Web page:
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Discovered: March 15, 2005
Updated: February 13, 2007 12:35:28 PM
Type: Trojan Horse
Systems Affected: Windows

Trojan.StartPage.M is a Trojan horse that modifies settings in Internet Explorer.

Note: Virus definitions dated prior to March 15, 2005 may detect this as Trojan.StartPage.

Antivirus Protection Dates

  • Initial Rapid Release version March 15, 2005
  • Latest Rapid Release version November 04, 2019 revision 019
  • Initial Daily Certified version March 15, 2005
  • Latest Daily Certified version November 04, 2019 revision 065
  • Initial Weekly Certified release date March 16, 2005

Click here for a more detailed description of Rapid Release and Daily Certified virus definitions.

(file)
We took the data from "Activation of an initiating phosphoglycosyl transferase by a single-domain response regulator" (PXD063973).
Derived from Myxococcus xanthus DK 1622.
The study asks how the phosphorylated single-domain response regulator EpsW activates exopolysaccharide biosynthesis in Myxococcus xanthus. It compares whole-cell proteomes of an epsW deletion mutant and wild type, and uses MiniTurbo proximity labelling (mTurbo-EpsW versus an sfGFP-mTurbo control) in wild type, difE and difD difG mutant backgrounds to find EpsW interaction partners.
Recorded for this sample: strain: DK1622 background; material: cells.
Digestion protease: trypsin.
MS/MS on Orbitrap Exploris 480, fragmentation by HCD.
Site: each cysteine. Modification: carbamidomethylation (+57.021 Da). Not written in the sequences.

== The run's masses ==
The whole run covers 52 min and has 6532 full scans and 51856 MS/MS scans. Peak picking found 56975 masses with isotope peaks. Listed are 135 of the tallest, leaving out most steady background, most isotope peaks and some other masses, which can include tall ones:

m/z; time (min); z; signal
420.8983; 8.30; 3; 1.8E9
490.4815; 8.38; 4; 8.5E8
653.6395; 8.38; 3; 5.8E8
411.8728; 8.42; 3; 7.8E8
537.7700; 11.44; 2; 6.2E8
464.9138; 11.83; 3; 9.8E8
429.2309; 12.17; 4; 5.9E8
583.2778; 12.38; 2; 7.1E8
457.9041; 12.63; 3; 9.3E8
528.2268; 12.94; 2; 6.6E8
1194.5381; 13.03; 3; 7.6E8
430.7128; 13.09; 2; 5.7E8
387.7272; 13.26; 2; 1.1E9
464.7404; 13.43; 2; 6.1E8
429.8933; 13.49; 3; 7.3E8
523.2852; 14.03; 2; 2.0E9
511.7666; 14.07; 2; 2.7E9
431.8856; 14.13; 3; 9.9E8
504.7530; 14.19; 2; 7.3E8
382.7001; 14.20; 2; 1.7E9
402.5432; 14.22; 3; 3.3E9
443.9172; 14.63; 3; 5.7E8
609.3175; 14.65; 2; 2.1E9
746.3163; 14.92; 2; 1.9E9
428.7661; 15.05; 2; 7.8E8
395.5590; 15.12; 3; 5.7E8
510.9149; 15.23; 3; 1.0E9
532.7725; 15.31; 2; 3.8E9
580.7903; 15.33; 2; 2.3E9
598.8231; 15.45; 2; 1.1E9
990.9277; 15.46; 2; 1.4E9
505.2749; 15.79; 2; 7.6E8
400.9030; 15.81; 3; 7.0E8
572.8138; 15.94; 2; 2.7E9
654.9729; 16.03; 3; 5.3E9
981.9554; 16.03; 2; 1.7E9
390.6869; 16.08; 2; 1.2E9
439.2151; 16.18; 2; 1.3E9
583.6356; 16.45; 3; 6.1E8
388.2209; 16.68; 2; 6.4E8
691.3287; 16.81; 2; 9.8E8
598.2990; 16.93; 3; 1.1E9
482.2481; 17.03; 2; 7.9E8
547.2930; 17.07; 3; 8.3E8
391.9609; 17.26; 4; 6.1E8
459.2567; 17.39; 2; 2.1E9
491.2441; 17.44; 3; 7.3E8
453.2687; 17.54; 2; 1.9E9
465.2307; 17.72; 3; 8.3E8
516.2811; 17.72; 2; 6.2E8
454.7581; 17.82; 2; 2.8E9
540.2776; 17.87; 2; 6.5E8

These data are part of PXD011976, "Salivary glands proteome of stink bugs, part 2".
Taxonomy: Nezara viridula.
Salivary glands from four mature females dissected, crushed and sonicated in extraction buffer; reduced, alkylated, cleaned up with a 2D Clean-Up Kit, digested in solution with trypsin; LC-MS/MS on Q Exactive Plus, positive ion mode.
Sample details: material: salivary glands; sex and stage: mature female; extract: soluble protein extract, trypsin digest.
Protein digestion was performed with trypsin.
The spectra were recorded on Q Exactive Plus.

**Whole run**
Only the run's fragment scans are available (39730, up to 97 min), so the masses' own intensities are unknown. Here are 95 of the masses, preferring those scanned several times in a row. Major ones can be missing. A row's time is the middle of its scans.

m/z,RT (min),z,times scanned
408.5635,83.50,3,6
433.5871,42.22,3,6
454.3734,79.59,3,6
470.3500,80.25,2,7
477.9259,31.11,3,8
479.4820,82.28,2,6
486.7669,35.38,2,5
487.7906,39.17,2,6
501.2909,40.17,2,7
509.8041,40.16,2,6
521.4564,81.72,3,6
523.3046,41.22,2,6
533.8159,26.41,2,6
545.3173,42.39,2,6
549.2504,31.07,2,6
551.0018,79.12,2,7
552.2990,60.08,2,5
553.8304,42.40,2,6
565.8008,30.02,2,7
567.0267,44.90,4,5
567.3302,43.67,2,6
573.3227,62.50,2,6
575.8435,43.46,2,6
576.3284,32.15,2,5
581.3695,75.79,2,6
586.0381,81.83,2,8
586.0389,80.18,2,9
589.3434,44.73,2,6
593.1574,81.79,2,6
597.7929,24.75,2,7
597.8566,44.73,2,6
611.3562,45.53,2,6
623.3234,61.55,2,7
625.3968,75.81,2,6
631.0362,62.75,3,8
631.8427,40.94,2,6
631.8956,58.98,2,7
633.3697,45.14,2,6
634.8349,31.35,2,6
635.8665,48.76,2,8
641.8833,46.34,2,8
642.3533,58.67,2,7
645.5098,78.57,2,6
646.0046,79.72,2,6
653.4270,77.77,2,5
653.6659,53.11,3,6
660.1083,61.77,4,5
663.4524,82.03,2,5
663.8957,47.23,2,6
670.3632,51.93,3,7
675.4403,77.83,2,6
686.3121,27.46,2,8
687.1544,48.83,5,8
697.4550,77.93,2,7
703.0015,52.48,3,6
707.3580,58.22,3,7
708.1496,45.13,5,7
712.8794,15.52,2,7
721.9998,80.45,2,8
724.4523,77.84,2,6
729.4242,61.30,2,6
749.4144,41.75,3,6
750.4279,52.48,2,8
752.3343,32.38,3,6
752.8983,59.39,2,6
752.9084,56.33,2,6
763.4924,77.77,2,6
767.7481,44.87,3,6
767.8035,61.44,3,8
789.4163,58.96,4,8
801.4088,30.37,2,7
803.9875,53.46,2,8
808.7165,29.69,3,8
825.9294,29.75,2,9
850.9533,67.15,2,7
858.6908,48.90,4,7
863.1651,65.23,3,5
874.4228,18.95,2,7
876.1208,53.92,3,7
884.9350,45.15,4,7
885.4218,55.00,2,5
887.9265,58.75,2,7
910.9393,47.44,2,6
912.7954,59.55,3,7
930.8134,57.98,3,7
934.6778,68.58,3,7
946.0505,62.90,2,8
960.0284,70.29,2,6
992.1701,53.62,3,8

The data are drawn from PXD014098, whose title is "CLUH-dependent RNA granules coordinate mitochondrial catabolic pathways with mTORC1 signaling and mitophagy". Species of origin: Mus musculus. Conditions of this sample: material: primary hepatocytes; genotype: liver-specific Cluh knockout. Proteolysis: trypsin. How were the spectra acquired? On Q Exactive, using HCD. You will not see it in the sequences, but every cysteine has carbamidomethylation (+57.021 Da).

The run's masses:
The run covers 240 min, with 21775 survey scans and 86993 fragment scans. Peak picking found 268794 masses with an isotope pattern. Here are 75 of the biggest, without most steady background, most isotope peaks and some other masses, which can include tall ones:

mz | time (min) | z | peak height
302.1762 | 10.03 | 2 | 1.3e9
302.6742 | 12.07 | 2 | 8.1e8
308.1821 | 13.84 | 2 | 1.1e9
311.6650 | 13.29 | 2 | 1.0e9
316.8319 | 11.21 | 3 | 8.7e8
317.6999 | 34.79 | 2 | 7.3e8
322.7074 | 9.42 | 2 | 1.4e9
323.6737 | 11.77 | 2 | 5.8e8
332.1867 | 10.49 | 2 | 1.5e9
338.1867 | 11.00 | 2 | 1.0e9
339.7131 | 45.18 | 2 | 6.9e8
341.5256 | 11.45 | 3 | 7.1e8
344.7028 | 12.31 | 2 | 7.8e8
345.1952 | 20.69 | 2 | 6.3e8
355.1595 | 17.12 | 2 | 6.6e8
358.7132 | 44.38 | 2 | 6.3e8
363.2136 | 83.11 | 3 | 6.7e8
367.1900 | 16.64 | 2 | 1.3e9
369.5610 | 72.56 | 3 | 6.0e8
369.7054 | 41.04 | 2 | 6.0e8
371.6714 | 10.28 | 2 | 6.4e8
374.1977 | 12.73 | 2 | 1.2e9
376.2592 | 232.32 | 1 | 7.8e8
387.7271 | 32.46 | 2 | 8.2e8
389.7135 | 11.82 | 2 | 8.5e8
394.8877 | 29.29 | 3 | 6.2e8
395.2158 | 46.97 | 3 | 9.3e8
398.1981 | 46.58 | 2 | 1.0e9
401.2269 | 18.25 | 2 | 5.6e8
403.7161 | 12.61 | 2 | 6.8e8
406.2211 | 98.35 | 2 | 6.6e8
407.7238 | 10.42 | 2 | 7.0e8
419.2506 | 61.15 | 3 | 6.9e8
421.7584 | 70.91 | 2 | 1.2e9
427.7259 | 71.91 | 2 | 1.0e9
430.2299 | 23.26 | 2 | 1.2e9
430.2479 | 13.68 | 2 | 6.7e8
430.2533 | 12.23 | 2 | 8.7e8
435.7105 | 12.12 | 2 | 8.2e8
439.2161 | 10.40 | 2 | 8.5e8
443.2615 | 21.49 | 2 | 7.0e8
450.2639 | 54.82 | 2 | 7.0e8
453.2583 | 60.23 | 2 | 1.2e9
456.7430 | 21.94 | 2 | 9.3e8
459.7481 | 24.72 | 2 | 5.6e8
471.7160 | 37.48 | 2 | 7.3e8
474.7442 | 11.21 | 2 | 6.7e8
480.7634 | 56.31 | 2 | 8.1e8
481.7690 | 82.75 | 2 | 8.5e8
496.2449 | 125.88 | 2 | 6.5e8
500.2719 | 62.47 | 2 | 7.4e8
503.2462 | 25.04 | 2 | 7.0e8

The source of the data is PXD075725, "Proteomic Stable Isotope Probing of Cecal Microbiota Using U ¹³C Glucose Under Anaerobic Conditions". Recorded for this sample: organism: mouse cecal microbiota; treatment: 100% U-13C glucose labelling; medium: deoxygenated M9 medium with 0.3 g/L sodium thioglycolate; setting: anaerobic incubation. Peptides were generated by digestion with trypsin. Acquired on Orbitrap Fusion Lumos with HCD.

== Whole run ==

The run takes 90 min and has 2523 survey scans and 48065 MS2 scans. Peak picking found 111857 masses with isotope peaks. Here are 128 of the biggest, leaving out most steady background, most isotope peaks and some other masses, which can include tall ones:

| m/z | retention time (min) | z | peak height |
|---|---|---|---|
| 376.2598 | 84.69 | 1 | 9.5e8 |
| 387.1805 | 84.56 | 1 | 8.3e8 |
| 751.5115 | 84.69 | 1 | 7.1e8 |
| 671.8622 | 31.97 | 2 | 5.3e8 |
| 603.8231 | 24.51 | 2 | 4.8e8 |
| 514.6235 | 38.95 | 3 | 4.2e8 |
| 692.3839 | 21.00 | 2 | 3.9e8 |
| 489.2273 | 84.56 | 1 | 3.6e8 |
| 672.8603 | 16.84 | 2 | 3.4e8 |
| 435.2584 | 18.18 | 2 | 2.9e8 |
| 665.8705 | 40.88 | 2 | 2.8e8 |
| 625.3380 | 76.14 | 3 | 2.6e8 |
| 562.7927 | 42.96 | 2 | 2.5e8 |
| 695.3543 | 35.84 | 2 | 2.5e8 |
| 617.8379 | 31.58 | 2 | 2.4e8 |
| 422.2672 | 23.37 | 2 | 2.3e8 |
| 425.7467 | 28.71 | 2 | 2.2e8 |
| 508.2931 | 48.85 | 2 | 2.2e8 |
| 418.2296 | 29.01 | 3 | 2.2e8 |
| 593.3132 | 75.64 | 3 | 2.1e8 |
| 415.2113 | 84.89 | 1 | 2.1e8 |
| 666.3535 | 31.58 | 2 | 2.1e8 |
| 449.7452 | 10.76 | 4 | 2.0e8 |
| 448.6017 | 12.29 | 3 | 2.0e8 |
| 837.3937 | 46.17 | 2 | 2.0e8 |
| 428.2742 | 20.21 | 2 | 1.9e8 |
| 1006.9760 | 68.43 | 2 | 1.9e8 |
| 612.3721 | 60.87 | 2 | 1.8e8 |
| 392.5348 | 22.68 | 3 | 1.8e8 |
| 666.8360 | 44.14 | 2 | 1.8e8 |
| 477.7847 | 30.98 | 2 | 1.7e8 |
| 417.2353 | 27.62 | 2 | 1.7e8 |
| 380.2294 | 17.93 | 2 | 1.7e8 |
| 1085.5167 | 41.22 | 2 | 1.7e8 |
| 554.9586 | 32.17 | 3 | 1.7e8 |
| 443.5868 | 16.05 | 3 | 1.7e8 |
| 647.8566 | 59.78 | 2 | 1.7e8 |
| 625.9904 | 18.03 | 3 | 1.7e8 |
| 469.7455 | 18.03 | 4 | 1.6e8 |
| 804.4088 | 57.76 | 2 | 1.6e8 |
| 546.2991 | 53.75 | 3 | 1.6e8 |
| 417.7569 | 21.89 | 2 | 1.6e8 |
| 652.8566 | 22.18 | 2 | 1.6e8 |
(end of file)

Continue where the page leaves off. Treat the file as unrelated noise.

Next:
Technical Description

When Trojan.StartPage.M is executed, it performs the following actions:

  1. Drops the file %Temp%\se.dll.

    Note: %Temp% is a variable that refers to the Windows temporary folder. By default, this is C:\Windows\TEMP (Windows 95/98/Me/XP) or C:\WINNT\Temp (Windows NT/2000).

  2. Registers itself as a Browser Helper Object by creating and populating the following registry subkeys:


  3. Adds the value:

    "CLSID" = "{2862736E-7B27-418A-A4E8-F13FB2E8C945}"

    to the registry subkeys:


    to register itself as a protocol filter. This enables the Trojan to modify content displayed in Internet Explorer.

  4. Adds the value:

    "sp" = "rundll32 %temp%\se.dll,DllInstall"

    to the registry subkey:


    so that it is executed every time Windows starts.

  5. Adds the value:

    "Search Bar" = "res://%temp%\se.dll/sp.htm;"

    to the registry subkeys:

    HKEY_CURRENT_USER\Software\Microsoft\Internet Explorer\Main
    HKEY_LOCAL_MACHINE\Software\Microsoft\Internet Explorer\Main

    to modify the search settings in Internet Explorer.

  6. Displays a Web page contained in se.dll, when Internet Explorer is started.


Symantec Security Response encourages all users and administrators to adhere to the following basic security "best practices":